Actually, You Are a Beautiful and Unique Snowflake

I have a secret for you. This secret is going to change your life. Here is the big news:

Everyone in the world has more or less money than you.

That’s right. There is no sameness. No comforting lie that in America “we’re all middle class.”

I read a great post last week on Getting Green titled Why I Keep Quiet About My Salary. In it, the poster writes about why he does not disclose how much money he makes on his blog (or to anyone but the most intimate people in his life). While I fully support his personal choice, I read with great interest his rationale for privacy:

If I made substantially more than my roommate or other friends, they would probably become jealous of my salary. They might be well-intentioned, good people, but over time they would more than likely become jealous and... resentful. They're not bad people, but money just has a way of effecting [sic] people.

If I made substantially less than any of my friends, they would probably naturally feel superior to me. If I made less than them, they would figure that they are worth a lot more than me and work a lot harder than me. If this were to happen I would have the privilege of dealing with a superiority complex.

I find this position really interesting. First of all, the writer chooses to speak only about how he believes others will feel if they find out he makes more or less money than them. Instead of stating his own feelings (he never says, “I feel inferior when others earn more than me”), his primary concern is to avoid others' judgment. In describing what is “natural” to feel in response to this information, he is perhaps revealing something that is true for himself but that he may not be comfortable owning. Comparison judgment can be very disruptive, and this writer has a strong desire to avoid it.

Money is a sensitive topic, especially when it impacts our social selves. One of the reasons people are so anxious about money is because it is often a basis for comparison. While I don’t deny that people rampantly compare, it's unfortunate, because I think money is about the most invalid form of comparative measurement available.

If one person has $20,000 in the bank and another has zero, then is the one with $20,000 that amount… “better” at “money?” If one person earns $50,000 a year and another earns $75,000, is that person getting it 50% more “right” than the first guy?

Of course this example seems ridiculous because it’s not just about the dollars – maybe one person received an inheritance and the other did not, or one is a school teacher and the other works in marketing. With so many ready contextualizers, money immediately proves itself to be a poor standard of personal comparison or worth.

Even if two people both earn exactly the same income they can have widely varying financial lives. Inevitably they have different housing or transportation costs. Maybe one pays a student loan. One may support a family. I will guarantee you that they will have differing values about what they prefer to spend on food, clothing, entertainment, etc.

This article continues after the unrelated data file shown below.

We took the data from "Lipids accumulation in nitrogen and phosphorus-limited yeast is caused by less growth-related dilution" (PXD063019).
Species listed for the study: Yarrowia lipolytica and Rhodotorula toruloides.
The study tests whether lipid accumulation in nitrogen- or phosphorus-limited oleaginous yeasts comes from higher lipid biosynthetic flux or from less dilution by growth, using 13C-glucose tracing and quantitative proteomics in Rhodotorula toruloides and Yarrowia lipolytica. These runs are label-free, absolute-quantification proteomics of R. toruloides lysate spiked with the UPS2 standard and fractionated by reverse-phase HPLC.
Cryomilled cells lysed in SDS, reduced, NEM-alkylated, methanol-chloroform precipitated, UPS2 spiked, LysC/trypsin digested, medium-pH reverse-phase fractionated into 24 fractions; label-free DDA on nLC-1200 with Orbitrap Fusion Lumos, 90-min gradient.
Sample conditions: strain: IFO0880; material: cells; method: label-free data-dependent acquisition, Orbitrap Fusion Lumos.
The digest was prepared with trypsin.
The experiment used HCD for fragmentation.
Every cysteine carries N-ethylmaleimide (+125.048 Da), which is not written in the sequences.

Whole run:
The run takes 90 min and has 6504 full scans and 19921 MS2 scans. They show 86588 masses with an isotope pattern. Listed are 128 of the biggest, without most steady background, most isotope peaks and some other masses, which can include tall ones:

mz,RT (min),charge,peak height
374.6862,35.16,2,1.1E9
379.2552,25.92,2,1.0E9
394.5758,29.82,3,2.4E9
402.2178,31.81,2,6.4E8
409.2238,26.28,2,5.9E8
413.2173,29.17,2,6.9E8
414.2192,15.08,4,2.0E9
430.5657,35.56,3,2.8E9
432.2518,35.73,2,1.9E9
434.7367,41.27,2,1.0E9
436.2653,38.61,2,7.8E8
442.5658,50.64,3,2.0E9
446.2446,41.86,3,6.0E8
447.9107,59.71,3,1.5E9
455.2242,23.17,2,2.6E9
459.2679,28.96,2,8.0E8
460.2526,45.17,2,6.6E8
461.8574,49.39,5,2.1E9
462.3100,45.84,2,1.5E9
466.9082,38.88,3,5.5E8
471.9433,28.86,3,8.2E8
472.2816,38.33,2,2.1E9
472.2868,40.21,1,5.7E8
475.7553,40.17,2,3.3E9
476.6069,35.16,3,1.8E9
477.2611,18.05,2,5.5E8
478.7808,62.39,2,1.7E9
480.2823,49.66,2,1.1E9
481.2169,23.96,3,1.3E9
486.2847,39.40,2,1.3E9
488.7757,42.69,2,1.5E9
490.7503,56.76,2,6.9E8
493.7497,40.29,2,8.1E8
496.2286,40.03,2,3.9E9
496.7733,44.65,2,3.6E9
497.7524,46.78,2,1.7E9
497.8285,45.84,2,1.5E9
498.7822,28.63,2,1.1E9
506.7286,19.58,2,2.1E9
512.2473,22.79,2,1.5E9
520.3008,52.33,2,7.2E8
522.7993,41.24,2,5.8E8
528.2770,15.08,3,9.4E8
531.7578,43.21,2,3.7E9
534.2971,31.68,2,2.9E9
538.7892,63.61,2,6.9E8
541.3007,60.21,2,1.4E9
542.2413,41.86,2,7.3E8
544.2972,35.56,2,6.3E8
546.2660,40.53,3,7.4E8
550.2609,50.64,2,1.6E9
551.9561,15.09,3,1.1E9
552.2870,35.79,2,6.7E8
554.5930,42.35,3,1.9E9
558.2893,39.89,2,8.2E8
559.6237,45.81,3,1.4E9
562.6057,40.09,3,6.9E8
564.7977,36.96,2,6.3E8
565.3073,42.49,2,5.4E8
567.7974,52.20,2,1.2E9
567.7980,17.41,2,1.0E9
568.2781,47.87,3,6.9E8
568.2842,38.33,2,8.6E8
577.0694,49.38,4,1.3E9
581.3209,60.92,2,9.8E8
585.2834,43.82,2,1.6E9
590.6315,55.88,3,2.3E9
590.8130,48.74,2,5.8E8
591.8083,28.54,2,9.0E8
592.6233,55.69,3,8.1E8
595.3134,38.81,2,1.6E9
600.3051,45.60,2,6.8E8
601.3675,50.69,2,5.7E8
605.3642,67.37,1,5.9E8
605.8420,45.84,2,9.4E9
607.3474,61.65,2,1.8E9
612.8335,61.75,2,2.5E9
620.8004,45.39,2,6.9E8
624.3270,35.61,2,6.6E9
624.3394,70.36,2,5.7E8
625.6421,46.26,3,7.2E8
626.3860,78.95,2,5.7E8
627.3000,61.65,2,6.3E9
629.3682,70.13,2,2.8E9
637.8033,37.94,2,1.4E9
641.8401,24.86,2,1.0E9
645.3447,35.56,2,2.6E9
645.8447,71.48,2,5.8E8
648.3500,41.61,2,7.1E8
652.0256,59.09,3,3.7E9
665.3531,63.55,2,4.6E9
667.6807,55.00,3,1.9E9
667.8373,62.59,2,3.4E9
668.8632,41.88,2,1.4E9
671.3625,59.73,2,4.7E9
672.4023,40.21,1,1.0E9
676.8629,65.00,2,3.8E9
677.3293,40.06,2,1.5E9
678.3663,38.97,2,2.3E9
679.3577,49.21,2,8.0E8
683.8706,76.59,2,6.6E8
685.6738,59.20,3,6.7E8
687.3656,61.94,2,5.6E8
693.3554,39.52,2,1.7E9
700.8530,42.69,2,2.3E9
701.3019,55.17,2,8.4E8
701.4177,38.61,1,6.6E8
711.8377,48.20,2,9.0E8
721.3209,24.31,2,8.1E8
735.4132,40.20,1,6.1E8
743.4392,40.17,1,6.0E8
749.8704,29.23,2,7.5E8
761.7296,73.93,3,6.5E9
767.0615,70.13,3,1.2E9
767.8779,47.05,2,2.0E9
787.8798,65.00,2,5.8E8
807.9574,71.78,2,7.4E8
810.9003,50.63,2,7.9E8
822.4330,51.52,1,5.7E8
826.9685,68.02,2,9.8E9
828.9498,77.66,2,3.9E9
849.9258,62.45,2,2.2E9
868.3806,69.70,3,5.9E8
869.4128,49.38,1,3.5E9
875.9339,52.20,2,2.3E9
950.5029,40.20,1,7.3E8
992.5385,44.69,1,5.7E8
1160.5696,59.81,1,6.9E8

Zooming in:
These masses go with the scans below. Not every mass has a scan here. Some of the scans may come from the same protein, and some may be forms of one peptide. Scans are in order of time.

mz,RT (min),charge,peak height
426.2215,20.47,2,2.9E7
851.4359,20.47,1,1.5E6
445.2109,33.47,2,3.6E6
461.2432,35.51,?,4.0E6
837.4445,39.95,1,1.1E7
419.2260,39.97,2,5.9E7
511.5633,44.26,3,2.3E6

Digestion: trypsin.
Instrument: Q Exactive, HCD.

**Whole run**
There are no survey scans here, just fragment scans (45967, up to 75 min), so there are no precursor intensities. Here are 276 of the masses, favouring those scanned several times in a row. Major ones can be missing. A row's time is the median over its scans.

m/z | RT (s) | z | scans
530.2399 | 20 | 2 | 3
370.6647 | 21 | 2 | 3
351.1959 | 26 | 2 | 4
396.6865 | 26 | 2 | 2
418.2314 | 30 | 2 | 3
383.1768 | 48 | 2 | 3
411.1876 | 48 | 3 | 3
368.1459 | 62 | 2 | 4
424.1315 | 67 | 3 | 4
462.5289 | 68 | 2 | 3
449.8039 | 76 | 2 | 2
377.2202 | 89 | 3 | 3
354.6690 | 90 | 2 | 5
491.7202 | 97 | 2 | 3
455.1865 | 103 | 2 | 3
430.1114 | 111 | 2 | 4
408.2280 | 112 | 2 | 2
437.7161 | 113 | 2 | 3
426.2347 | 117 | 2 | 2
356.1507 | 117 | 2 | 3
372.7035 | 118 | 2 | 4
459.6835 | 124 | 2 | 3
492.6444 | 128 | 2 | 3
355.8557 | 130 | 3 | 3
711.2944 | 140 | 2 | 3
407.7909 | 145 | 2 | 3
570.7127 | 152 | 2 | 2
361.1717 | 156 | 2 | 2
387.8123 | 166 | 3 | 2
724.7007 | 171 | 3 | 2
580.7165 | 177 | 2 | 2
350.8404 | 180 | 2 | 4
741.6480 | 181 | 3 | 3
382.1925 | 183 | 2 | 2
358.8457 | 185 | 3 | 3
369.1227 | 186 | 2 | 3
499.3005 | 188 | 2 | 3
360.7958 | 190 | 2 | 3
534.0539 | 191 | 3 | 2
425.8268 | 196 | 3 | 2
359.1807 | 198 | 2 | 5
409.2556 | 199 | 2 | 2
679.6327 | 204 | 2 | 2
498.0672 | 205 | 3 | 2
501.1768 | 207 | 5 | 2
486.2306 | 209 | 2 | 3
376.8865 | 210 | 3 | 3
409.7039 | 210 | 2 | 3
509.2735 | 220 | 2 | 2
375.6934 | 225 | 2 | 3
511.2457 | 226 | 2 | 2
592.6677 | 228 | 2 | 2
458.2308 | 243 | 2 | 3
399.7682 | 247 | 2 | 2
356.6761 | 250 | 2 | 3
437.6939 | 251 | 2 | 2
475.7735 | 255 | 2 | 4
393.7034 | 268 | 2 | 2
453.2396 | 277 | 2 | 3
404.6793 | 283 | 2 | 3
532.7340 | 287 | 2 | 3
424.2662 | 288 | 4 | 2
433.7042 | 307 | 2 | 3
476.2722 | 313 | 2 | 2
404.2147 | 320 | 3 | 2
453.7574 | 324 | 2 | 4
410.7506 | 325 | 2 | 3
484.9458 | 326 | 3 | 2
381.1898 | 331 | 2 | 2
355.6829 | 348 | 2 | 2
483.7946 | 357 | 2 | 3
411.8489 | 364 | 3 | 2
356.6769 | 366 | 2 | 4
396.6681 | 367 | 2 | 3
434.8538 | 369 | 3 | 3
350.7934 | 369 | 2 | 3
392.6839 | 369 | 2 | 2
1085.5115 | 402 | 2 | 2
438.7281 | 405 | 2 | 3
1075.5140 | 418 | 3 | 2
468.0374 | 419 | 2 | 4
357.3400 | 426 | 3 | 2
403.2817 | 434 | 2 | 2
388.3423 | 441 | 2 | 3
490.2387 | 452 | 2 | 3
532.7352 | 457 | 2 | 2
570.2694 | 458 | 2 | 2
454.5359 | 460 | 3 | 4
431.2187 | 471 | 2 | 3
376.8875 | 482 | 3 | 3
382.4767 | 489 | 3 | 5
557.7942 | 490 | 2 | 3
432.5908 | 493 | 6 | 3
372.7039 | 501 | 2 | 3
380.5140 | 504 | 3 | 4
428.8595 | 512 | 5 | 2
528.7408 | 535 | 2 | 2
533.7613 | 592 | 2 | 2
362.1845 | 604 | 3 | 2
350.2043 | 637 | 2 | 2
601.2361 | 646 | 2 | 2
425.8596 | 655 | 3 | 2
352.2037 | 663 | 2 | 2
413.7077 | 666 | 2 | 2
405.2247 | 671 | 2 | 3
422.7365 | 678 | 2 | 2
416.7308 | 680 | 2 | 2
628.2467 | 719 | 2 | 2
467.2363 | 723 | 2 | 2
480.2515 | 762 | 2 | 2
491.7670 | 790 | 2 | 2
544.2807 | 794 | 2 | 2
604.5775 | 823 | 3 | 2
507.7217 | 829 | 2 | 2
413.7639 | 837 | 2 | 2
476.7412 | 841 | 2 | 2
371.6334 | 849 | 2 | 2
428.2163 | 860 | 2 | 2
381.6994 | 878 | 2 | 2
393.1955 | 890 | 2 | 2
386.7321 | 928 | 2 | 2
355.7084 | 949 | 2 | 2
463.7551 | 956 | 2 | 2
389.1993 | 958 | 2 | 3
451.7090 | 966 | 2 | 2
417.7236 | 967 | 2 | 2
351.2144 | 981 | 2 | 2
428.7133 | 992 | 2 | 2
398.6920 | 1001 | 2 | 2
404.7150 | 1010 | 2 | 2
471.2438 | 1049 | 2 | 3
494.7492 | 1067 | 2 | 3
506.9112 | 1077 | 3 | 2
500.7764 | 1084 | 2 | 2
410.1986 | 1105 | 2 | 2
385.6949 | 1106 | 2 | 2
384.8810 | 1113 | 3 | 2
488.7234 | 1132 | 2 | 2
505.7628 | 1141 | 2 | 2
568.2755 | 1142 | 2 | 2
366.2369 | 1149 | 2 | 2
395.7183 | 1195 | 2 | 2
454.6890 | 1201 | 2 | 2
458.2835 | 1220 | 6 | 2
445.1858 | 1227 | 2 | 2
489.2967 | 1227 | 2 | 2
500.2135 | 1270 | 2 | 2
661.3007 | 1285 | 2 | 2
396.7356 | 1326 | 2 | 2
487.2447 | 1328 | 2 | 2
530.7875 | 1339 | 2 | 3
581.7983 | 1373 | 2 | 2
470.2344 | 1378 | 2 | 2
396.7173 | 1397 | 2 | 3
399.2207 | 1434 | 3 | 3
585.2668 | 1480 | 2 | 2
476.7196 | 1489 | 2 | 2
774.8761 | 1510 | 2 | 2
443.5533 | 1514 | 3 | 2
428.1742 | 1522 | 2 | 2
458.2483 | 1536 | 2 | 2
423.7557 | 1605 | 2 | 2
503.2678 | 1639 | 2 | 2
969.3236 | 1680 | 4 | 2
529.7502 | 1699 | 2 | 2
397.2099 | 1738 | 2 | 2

At the end of the day, money is a resource that empowers a person’s choices. But different responsibilities, liabilities, and opportunities affect the amount of “choice” a certain income is likely to afford. And while there may be similarities or trends, the delicate combination of resources, liabilities, and choices is unique for each individual.

If I may wax rhapsodic for just a moment, it is this uniqueness that makes me love what I do. When I read a person’s budget and talk to them about the role of money in their lives, I get such a strong sense of who they are as a person that I sometimes joke that I can “psychoanalyze a budget.” Where does the person treat himself? Deny himself? What are the boundary issues in this person’s life? What was provided in his early years or what did he have to overcome? It’s all there in black and white if you explore the meaning behind the numbers.

I think most people find this concept of financial uniqueness surprising and terrifying. Surprising, because most of the popular wisdom about money involves certain universal truisms: save a portion of each paycheckdon’t buy a new carpay off your debt. How can we be unique if we’re all supposed to be doing the same things?

And it’s terrifying, because if there is an area of our lives where we’d appreciate the comfort of the crowd, it’s in our finances. Making choices about money can be anxiety-producing. We would all like our choices to be validated -- or forgiven-- and since we tend to keep our personal information private we measure ourselves against those universal truisms to see how we’re doing.

When I say to clients, “Everyone in the world has more or less money than you,” my words are usually met with a surprised laugh and then a sigh of relief. Inherent in this phrase is permission to be an individual, to have limitations, and to still be okay.

Certainly there are economic realities that must be acknowledged. It is beneficial to spend less than you earn, and it is prudent to save for the future. But it is not a sign of one’s moral superiority to be in a favorable financial position. Nor should it be shameful to have less. (Or, conversely, to feel guilty for having more, or virtuous for having less.)

I feel strongly that it’s important to diffuse some of the isolation that we feel around money, and to not be so emotionally constricted on the topic. When our financial decisions are grounded in personal meaning, there is such freedom to own the whole spectrum of who we are. It doesn’t matter who has more or less, because we are all beautiful and unique snowflakes.

Amanda Clayman